But Allgaier is aware his team is playing catchup and they have been since his Indianapolis win since last July, his last trip to Victory Lane.

“Let’s be honest, from Indy last year until this point right now, it’s been pretty lackluster,” Allgaier said. “For us it’s just finding that little bit of raw speed. That’s hard because we’re not really sure is that aerodynamics, is that suspension, is that engine, is that driving style?

“There’s so many variables … that can alter how fast a car goes and for us we don’t feel like there’s one area we’re getting absolutely beat in. A lot of it is trial and error.

“That’s where I think our team really excels. I’m not doubting that we’ll get there, it’s just finding that sweet spot of where we need to be to make sure we do it right.”

Their improvement has been noticeable. Entering Chicagoland, Allgaier has five top fives in the last eight races. He was in contention at Pocono before he spun on a late restart and finished 11th.

An Illinois native, Allgaier sees Chicagoland – where he has two wins – as a prime place for his turnaround to come to fruition. Even though Allgaier doesn’t view 1.5-mile tracks as a strength, he’s had finishes of third (Atlanta) and second (Charlotte) this year. He also had finishes of 31st (Las Vegas, engine) and 13 (Texas).

“The thing that I love about Chicagoland, you’re able to move around a lot,” Allgaier said. “For being a dirt racer growing up, being able to move around is a big deal. So that helps me tremendously. Then it’s worn out, it’s old, it’s usually really hot, which makes it so much fun.”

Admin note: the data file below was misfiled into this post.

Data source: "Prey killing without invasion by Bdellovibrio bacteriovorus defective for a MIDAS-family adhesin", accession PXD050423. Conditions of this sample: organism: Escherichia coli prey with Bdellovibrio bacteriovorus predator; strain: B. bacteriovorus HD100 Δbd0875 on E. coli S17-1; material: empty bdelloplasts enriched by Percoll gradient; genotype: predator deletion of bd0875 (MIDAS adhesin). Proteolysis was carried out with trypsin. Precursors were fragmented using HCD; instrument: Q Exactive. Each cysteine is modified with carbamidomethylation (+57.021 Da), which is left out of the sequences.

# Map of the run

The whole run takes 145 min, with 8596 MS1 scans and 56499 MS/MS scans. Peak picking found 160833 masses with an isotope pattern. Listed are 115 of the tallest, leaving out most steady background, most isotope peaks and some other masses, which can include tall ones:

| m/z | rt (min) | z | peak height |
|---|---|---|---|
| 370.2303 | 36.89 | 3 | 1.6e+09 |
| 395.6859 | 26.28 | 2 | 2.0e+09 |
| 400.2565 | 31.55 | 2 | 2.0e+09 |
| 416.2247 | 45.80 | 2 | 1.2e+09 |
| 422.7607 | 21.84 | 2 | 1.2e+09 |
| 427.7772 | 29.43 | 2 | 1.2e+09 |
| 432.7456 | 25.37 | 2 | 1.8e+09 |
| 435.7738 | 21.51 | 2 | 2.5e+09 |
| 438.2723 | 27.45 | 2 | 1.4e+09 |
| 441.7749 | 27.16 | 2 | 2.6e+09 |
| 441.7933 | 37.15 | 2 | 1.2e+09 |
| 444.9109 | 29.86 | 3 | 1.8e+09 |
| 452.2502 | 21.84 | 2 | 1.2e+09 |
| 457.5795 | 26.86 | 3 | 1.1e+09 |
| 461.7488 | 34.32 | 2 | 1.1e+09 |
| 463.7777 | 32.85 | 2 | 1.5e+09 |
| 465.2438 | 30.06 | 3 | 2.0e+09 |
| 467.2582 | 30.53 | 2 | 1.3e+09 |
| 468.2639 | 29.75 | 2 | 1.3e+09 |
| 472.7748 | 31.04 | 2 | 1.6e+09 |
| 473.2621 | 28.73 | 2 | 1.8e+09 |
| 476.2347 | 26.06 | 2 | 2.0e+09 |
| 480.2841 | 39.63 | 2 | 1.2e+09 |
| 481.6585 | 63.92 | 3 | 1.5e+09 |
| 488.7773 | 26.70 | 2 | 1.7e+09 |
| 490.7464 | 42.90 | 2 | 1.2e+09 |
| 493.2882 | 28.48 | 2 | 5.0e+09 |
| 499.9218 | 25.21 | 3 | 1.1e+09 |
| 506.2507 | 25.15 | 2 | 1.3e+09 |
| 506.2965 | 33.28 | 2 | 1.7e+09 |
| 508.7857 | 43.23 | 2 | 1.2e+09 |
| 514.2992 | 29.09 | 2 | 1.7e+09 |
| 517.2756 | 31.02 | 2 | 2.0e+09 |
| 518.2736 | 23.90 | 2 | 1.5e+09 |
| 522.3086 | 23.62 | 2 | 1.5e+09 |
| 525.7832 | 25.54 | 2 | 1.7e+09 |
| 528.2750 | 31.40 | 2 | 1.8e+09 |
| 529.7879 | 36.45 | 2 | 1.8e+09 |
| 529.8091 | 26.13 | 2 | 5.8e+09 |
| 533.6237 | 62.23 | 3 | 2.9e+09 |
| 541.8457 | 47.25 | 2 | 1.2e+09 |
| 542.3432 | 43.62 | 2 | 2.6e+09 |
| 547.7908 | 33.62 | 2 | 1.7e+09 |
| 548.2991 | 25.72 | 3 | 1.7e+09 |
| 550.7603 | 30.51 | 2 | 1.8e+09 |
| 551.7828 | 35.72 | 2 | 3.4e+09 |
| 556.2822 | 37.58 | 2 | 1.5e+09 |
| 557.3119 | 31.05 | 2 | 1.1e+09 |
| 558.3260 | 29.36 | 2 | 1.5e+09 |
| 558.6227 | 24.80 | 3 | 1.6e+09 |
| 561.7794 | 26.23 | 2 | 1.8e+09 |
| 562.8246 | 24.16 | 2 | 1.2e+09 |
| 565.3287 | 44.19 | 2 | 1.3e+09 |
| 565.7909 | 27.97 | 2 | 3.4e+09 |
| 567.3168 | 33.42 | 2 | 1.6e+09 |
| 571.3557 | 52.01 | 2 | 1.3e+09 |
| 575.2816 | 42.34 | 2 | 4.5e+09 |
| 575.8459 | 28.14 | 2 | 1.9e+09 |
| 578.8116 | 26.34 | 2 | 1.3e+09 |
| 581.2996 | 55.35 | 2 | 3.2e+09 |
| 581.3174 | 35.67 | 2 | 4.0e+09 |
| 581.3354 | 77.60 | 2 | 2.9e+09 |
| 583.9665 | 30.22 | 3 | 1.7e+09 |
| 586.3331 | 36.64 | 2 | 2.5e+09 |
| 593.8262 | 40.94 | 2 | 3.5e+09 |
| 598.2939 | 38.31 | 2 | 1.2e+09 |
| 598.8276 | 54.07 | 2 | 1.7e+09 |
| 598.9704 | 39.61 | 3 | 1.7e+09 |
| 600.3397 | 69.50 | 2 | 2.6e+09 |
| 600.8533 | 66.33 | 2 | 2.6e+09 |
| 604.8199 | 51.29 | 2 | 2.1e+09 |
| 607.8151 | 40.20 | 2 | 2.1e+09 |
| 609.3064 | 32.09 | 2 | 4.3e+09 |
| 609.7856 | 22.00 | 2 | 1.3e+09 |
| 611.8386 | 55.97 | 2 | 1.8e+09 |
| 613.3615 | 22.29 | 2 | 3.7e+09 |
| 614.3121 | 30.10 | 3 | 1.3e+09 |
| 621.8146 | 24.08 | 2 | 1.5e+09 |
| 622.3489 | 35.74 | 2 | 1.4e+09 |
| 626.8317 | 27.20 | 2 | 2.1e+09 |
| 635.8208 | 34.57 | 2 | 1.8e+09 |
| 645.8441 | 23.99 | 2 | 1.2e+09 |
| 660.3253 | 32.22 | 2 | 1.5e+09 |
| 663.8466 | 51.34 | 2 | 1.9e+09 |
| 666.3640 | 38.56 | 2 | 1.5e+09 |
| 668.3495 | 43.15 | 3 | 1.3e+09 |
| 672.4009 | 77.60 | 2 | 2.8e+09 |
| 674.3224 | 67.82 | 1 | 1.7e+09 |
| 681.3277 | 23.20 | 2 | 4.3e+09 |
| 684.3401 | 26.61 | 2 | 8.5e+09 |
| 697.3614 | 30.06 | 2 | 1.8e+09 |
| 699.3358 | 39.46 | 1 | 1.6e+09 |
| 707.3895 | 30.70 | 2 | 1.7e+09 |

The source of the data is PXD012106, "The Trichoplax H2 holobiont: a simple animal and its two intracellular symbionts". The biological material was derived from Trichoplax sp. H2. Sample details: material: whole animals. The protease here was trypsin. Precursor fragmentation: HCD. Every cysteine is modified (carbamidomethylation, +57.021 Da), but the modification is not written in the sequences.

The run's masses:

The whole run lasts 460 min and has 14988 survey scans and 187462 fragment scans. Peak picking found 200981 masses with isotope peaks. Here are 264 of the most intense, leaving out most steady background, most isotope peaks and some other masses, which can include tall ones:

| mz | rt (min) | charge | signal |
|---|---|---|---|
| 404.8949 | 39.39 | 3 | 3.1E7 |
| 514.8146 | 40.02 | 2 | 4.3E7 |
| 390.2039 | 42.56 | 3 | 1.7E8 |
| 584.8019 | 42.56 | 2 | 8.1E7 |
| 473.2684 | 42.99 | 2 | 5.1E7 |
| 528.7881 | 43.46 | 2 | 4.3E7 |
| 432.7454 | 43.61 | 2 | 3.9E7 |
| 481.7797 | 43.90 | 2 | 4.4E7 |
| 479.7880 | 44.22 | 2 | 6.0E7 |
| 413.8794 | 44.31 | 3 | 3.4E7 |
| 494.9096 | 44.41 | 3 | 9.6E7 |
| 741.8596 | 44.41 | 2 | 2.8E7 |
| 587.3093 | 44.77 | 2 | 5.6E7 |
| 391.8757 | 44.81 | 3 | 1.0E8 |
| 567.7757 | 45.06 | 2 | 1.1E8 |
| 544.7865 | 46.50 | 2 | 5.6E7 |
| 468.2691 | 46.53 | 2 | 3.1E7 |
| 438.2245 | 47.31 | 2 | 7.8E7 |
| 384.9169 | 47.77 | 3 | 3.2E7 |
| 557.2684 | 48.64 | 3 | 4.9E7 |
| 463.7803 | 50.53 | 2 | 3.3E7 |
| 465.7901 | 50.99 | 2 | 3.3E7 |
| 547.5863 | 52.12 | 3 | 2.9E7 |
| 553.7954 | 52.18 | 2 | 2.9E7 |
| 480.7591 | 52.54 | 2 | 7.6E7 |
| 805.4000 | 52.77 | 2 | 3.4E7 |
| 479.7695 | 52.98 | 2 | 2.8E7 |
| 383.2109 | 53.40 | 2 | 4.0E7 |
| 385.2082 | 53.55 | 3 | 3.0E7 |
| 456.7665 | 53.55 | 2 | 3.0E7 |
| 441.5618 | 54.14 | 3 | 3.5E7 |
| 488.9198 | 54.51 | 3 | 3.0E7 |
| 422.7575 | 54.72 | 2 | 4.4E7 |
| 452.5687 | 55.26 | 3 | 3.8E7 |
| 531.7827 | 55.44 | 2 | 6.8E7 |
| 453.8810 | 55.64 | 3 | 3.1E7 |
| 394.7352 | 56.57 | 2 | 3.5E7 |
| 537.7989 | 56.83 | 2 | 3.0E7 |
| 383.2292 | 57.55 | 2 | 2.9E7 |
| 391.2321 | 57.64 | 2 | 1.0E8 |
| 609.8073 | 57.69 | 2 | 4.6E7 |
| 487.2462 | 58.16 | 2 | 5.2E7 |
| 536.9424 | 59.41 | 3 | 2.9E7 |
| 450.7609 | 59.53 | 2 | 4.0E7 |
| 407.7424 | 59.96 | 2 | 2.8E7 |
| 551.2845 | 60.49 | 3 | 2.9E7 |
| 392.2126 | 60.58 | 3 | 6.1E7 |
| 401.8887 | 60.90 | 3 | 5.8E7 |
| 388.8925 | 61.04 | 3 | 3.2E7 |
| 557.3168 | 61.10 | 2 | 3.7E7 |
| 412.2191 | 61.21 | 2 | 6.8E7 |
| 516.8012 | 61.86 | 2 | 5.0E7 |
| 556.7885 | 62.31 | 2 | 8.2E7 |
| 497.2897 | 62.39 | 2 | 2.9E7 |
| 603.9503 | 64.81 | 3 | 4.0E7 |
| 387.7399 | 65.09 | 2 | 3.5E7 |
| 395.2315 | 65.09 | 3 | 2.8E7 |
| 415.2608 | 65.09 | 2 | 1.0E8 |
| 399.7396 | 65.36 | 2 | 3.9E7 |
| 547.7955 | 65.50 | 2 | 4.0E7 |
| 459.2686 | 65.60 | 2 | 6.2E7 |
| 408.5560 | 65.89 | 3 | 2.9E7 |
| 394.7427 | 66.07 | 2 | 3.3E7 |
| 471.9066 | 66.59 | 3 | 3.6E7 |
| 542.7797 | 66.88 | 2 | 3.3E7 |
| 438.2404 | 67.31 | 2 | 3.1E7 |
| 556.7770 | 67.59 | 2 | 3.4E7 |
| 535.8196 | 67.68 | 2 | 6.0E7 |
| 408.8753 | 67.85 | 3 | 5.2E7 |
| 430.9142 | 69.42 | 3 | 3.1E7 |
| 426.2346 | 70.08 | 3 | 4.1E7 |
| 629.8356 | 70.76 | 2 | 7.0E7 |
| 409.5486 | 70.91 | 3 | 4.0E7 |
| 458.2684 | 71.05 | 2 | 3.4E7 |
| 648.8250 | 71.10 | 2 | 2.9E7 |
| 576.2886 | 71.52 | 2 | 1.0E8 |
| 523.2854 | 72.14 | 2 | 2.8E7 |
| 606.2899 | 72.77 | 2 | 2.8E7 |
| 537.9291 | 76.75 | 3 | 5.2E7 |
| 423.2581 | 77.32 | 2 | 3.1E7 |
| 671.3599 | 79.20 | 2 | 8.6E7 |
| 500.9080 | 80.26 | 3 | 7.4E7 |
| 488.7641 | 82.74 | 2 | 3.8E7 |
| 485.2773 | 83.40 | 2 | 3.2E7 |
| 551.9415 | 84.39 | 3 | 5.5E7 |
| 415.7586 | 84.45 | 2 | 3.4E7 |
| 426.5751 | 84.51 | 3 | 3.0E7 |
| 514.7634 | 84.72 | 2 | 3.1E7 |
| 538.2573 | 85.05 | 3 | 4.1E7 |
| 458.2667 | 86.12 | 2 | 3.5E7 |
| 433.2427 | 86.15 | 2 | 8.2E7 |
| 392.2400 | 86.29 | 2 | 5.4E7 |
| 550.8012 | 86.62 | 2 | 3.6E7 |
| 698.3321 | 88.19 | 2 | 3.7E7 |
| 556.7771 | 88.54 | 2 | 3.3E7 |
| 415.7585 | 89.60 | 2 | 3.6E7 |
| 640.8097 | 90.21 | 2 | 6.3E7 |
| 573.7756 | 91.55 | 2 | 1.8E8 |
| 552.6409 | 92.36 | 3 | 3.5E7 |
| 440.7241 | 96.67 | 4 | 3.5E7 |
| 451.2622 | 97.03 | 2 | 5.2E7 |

And as the “old guy” with a decade of experience, the heat doesn’t quite get to Allgaier, who thinks his best racing comes out in the summer.

“‘A lot of these young guys that necessarily haven’t been in these races where it’s been super hot like this it definitely tests their endurance for sure,” Allgaier said. “For me being around a little while and being lucky enough to deal with some hot days before I feel like this is one of those areas that really kind of makes it fun for me and uses my strengths versus some of my weaknesses.”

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Late race contact prevents Kyle Busch from setting top-10 record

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In a season where so much has gone his way, Kyle Busch fell short of setting a significant record in Saturday night’s Digital Ally 400 at Kansas Speedway.

Busch came into the race having amassed 11 consecutive top 10 finishes to start a season – tying him with Morgan Shepherd, who originally set the record in 1990.

However Busch’s chances of setting the record ended after contact 20 laps from the scheduled finish with Erik Jones. Busch’s Joe Gibbs Racing teammate pinched Busch’s car into the right side of Clint Bowyer‘s car, cutting a tire on Busch’s Toyota. That forced Busch to come to pit road for new tires. He returned to pit road a few laps later for another stop for an undisclosed situation.

End result: Busch finished a season-low 30th.

Busch also lost the lead in the Cup standings, as 15th-place finisher Joey Logano takes the No. 1 spot by nine points over Busch.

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Friday 5: The tale of two comments and one fine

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What’s the difference between these comments?